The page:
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Many people unknowingly suffer from an undiagnosed mental health disorder that exacerbates addiction. An individual may seek solace in the consumption of substances without realizing that specified medical treatment is more effective in his or her effort to feel better.
Dual diagnosis of a co-occurring disorder is imperative during the initial evaluation of an addiction. Fighting an untreated mental health condition while trying to overcome a chemical dependency is complicated and often futile, which makes identifying a co-occurring disorder early critical to long-term success in recovery.
The Substance Abuse and Mental Health Services Administration reports that those who suffer from a mental health disorder are overall more likely to develop a drug or alcohol addiction than those who do not suffer the same kind of affliction. A co-occurring disorder is often challenging for a medical professional to analyze during active addiction, as symptoms tend to overlap and fluctuate in severity.
It’s likely that this is because both have an effect on the brain and mind. Those with both a mental health disorder and an active addiction are at a higher risk for homelessness, imprisonment, and suicide. Simultaneous treatment of mental health disorders is beneficial to long-term management of symptoms and a drug and alcohol abstinent lifestyle.
Our Tucson addiction treatment specialists are well-trained talents in the dual-diagnosis of co-occurring disorders. We are committed to comprehensive healing of our patients with outpatient treatment programs because we understand that one who is suffering from a mental health disorder will not be able to enjoy the happy and healthy life of substance abuse recovery until all mental health conditions are treated.
We treat the co-occurring disorder(s) and addiction simultaneously, as studies have found that patients develop optimism and hope while becoming educated about their disorders and gaining the skills needed to manage them.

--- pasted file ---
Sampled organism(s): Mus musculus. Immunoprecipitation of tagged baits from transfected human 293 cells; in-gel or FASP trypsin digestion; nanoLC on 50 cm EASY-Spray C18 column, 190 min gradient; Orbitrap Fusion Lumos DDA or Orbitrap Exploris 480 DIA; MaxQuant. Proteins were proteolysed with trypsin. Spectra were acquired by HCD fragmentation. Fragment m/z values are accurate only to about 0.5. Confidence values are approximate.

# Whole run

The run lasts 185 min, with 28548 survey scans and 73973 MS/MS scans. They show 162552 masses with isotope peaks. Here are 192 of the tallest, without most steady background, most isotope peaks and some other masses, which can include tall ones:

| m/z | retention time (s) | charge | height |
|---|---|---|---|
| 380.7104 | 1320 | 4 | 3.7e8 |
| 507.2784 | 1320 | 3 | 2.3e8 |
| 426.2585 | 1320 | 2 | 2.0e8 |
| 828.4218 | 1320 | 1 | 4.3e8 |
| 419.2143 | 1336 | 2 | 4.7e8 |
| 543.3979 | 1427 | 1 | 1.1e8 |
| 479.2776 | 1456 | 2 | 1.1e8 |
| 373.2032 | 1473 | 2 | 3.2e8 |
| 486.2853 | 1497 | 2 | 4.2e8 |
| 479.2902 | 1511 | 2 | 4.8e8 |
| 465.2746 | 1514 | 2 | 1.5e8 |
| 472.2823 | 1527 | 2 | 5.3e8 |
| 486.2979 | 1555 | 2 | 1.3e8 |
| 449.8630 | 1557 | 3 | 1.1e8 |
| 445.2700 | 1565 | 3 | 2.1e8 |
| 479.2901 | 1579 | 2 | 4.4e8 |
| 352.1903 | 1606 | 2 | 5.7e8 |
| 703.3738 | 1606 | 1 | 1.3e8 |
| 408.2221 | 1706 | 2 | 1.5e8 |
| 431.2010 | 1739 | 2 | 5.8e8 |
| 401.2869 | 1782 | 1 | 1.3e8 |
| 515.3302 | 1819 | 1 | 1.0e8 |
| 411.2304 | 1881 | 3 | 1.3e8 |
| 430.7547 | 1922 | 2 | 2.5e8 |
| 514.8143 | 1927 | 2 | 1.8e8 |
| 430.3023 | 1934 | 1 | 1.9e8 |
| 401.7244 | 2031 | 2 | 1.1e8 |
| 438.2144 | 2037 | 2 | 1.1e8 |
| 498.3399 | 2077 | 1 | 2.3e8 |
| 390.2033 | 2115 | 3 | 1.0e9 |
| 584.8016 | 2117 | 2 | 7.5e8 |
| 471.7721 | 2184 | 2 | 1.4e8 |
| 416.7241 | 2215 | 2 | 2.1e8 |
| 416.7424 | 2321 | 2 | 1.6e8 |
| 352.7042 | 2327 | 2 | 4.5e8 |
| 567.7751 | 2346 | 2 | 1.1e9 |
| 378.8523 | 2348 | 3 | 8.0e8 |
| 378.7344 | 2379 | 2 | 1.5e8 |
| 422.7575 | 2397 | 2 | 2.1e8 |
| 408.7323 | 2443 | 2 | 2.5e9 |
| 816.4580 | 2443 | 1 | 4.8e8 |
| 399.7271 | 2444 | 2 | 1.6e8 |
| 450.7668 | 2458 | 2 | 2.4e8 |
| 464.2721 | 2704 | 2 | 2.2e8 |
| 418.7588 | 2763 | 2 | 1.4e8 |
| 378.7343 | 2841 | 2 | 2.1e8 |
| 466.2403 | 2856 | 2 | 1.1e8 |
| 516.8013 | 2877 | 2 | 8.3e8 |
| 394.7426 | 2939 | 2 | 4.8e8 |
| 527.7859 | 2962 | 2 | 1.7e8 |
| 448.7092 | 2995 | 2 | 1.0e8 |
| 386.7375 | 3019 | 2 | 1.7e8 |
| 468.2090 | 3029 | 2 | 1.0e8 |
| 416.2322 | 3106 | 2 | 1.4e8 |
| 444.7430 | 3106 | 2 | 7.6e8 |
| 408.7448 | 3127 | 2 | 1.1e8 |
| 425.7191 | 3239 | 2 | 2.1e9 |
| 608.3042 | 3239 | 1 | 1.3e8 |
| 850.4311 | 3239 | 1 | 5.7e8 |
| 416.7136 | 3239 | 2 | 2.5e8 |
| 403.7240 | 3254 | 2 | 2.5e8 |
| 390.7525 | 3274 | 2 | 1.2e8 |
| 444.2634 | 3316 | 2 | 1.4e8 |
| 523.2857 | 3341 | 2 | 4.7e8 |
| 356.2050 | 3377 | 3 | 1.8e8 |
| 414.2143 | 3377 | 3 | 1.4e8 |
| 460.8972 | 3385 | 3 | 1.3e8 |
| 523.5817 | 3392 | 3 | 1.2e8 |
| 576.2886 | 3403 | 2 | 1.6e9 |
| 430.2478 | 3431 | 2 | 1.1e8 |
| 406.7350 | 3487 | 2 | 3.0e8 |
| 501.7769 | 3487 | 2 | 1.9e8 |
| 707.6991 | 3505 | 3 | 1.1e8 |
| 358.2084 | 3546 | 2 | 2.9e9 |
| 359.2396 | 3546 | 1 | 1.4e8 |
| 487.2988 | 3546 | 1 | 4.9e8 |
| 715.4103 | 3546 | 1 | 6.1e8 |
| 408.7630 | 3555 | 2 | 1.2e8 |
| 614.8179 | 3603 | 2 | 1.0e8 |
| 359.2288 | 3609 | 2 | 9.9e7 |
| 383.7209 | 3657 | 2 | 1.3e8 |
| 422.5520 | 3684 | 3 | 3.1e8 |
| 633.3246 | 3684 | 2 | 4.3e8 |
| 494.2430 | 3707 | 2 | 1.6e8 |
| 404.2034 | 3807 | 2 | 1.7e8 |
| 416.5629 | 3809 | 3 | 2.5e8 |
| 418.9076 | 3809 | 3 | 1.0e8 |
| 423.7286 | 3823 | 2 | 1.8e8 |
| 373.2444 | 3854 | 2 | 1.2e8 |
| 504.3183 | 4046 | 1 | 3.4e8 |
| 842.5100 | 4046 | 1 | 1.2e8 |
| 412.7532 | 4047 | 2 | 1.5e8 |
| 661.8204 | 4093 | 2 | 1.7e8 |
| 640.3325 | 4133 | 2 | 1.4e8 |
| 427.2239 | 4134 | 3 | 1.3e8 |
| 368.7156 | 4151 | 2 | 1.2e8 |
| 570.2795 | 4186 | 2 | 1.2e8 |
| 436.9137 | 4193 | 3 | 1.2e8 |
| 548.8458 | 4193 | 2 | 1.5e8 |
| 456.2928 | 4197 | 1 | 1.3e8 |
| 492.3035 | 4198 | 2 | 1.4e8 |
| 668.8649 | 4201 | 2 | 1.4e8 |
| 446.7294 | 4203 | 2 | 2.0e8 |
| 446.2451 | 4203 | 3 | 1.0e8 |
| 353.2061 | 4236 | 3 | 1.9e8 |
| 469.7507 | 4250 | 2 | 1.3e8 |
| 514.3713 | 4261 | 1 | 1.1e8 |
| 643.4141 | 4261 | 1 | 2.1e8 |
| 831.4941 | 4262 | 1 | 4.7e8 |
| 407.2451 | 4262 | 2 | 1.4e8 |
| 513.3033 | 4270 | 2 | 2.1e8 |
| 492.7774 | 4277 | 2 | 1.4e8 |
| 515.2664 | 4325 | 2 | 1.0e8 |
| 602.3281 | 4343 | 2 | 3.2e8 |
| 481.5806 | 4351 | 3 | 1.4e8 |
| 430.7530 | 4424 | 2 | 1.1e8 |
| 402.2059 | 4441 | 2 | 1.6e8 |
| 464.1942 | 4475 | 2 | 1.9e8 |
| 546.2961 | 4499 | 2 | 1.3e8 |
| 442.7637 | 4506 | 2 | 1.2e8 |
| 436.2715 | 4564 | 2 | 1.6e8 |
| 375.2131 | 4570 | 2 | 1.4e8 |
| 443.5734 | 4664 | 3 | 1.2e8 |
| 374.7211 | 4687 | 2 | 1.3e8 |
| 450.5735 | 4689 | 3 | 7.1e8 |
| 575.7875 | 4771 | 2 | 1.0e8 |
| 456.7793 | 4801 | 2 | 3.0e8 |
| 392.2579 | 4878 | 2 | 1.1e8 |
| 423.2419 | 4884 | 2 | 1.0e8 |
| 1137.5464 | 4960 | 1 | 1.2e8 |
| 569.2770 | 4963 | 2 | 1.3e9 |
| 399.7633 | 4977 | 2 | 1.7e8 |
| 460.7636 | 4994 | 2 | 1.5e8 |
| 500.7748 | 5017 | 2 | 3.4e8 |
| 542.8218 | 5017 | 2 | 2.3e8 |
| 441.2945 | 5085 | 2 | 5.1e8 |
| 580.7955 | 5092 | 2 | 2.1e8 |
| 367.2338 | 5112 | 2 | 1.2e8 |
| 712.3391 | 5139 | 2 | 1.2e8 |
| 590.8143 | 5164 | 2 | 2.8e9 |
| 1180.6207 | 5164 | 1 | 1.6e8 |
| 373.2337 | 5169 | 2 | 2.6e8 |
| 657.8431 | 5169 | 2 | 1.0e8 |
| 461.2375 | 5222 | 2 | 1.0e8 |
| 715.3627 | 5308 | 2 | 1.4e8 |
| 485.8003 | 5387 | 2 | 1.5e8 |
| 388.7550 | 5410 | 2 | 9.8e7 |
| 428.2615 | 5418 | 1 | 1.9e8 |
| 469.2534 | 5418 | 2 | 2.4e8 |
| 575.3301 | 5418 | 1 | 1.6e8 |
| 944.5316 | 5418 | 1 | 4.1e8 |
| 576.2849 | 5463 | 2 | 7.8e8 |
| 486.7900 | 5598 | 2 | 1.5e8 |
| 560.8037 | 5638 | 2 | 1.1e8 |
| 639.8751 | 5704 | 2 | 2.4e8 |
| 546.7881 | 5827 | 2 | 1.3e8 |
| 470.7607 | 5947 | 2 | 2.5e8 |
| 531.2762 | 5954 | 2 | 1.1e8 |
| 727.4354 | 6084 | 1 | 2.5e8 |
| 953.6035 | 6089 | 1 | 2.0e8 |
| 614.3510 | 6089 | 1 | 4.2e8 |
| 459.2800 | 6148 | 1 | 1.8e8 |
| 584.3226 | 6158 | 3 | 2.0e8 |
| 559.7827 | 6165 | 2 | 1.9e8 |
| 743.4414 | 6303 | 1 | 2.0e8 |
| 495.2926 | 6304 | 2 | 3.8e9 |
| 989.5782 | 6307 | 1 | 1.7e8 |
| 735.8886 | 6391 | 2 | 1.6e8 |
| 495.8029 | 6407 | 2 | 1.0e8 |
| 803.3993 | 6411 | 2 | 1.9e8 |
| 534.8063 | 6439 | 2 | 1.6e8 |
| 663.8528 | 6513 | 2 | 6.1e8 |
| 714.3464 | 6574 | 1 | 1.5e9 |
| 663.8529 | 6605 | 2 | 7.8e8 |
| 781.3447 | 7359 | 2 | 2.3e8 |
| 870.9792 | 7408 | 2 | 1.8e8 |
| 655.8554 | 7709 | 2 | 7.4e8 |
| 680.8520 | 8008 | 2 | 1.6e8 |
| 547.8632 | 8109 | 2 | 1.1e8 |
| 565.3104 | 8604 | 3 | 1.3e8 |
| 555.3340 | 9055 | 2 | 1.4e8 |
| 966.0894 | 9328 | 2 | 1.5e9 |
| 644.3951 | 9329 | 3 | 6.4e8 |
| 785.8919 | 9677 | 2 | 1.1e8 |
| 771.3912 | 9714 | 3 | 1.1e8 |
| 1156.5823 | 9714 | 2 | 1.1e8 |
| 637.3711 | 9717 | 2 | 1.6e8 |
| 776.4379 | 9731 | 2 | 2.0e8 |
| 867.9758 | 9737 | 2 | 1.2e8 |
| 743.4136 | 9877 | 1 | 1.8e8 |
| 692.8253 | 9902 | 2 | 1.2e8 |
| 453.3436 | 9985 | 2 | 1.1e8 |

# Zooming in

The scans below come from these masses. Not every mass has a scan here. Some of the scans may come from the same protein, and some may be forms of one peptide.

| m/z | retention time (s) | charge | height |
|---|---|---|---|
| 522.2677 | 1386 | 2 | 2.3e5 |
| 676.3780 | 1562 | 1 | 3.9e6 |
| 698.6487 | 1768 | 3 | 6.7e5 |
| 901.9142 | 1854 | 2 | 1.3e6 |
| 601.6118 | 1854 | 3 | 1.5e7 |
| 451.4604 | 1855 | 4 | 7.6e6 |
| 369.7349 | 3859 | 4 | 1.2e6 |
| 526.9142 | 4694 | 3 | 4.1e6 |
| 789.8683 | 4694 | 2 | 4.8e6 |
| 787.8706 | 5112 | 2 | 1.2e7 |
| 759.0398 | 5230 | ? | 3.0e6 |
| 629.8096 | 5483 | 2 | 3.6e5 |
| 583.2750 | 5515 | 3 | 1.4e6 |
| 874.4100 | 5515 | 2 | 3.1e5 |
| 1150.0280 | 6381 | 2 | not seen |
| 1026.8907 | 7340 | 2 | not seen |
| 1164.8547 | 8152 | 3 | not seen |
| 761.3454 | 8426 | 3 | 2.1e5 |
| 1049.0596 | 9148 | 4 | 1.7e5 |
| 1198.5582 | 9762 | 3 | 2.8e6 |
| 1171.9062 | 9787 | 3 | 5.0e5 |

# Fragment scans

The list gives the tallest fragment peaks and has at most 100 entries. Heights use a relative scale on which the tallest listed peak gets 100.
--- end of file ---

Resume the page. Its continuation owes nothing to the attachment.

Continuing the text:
This approach, used at our Tucson facility helps patients gain perspective on the position drugs and alcohol hold in his or her life. Many people who need help are hesitant to reach out because of the stigma often associated with addiction. When one feels safe from judgment, he or she is able to benefit from a genuine personal analysis.
In the case of a dual diagnosis, integrating a mental health disorder treatment and addiction treatment strategy is ideal for accomplishing recovery from both disorders. We strive to guide our patients through a healing process that implements proven strategies to help one maintain consistent management of symptoms for a long time to come.
Every addiction is unique but when a co-occurring disorder complicates symptoms, appropriate treatment plans are often complex and fluid. Our addiction specialists are adept at crafting comprehensive healing strategies that allow one to break free and live the content and fulfilling life he or she was meant for.
Many addicts have a secondary emotional or psychiatric issue underlying their addiction. This may be an anxiety disorder, trauma, depression, bipolar disorder, ADHD or another psychological issue. Addiction is often developed from drug or alcohol use in response to undiagnosed or poorly treated mental health issues.
In dual diagnosis treatment, addiction is addressed along with a psychiatric diagnosis. This begins with a comprehensive assessment upon entry to the treatment program. You may already be aware that you have an undiagnosed or undertreated psychiatric issue. Or you may be surprised to learn that your addiction isn’t the only cause of problems in your life. Fortunately, a co-occurring problem can be effectively treated.
Left untreated, conditions such as depression, bipolar disorder, trauma, anxiety, compulsive disorders and ADHD create a high risk for relapse. Self-medication is a process of unknowingly using drugs or alcohol to mitigate symptoms of mental health conditions. In an unrecognized quest to feel better, addicts turn to illicit substances in an attempt to curb the effects of their illness. While drugs or alcohol may initially make the mental condition feel better, an endless cycle of fighting symptoms begins.
It’s also important to understand that mental illness is not anything to be ashamed of because many people share these conditions. Loved ones in addicts’ lives may dismiss the real issues by telling their suffering family member or friend to just do something active or stop being negative to feel better. But these real health issues are caused by actual chemical imbalances that can be treated with medical help. When treated, addicts can enjoy a fulfilling and productive life.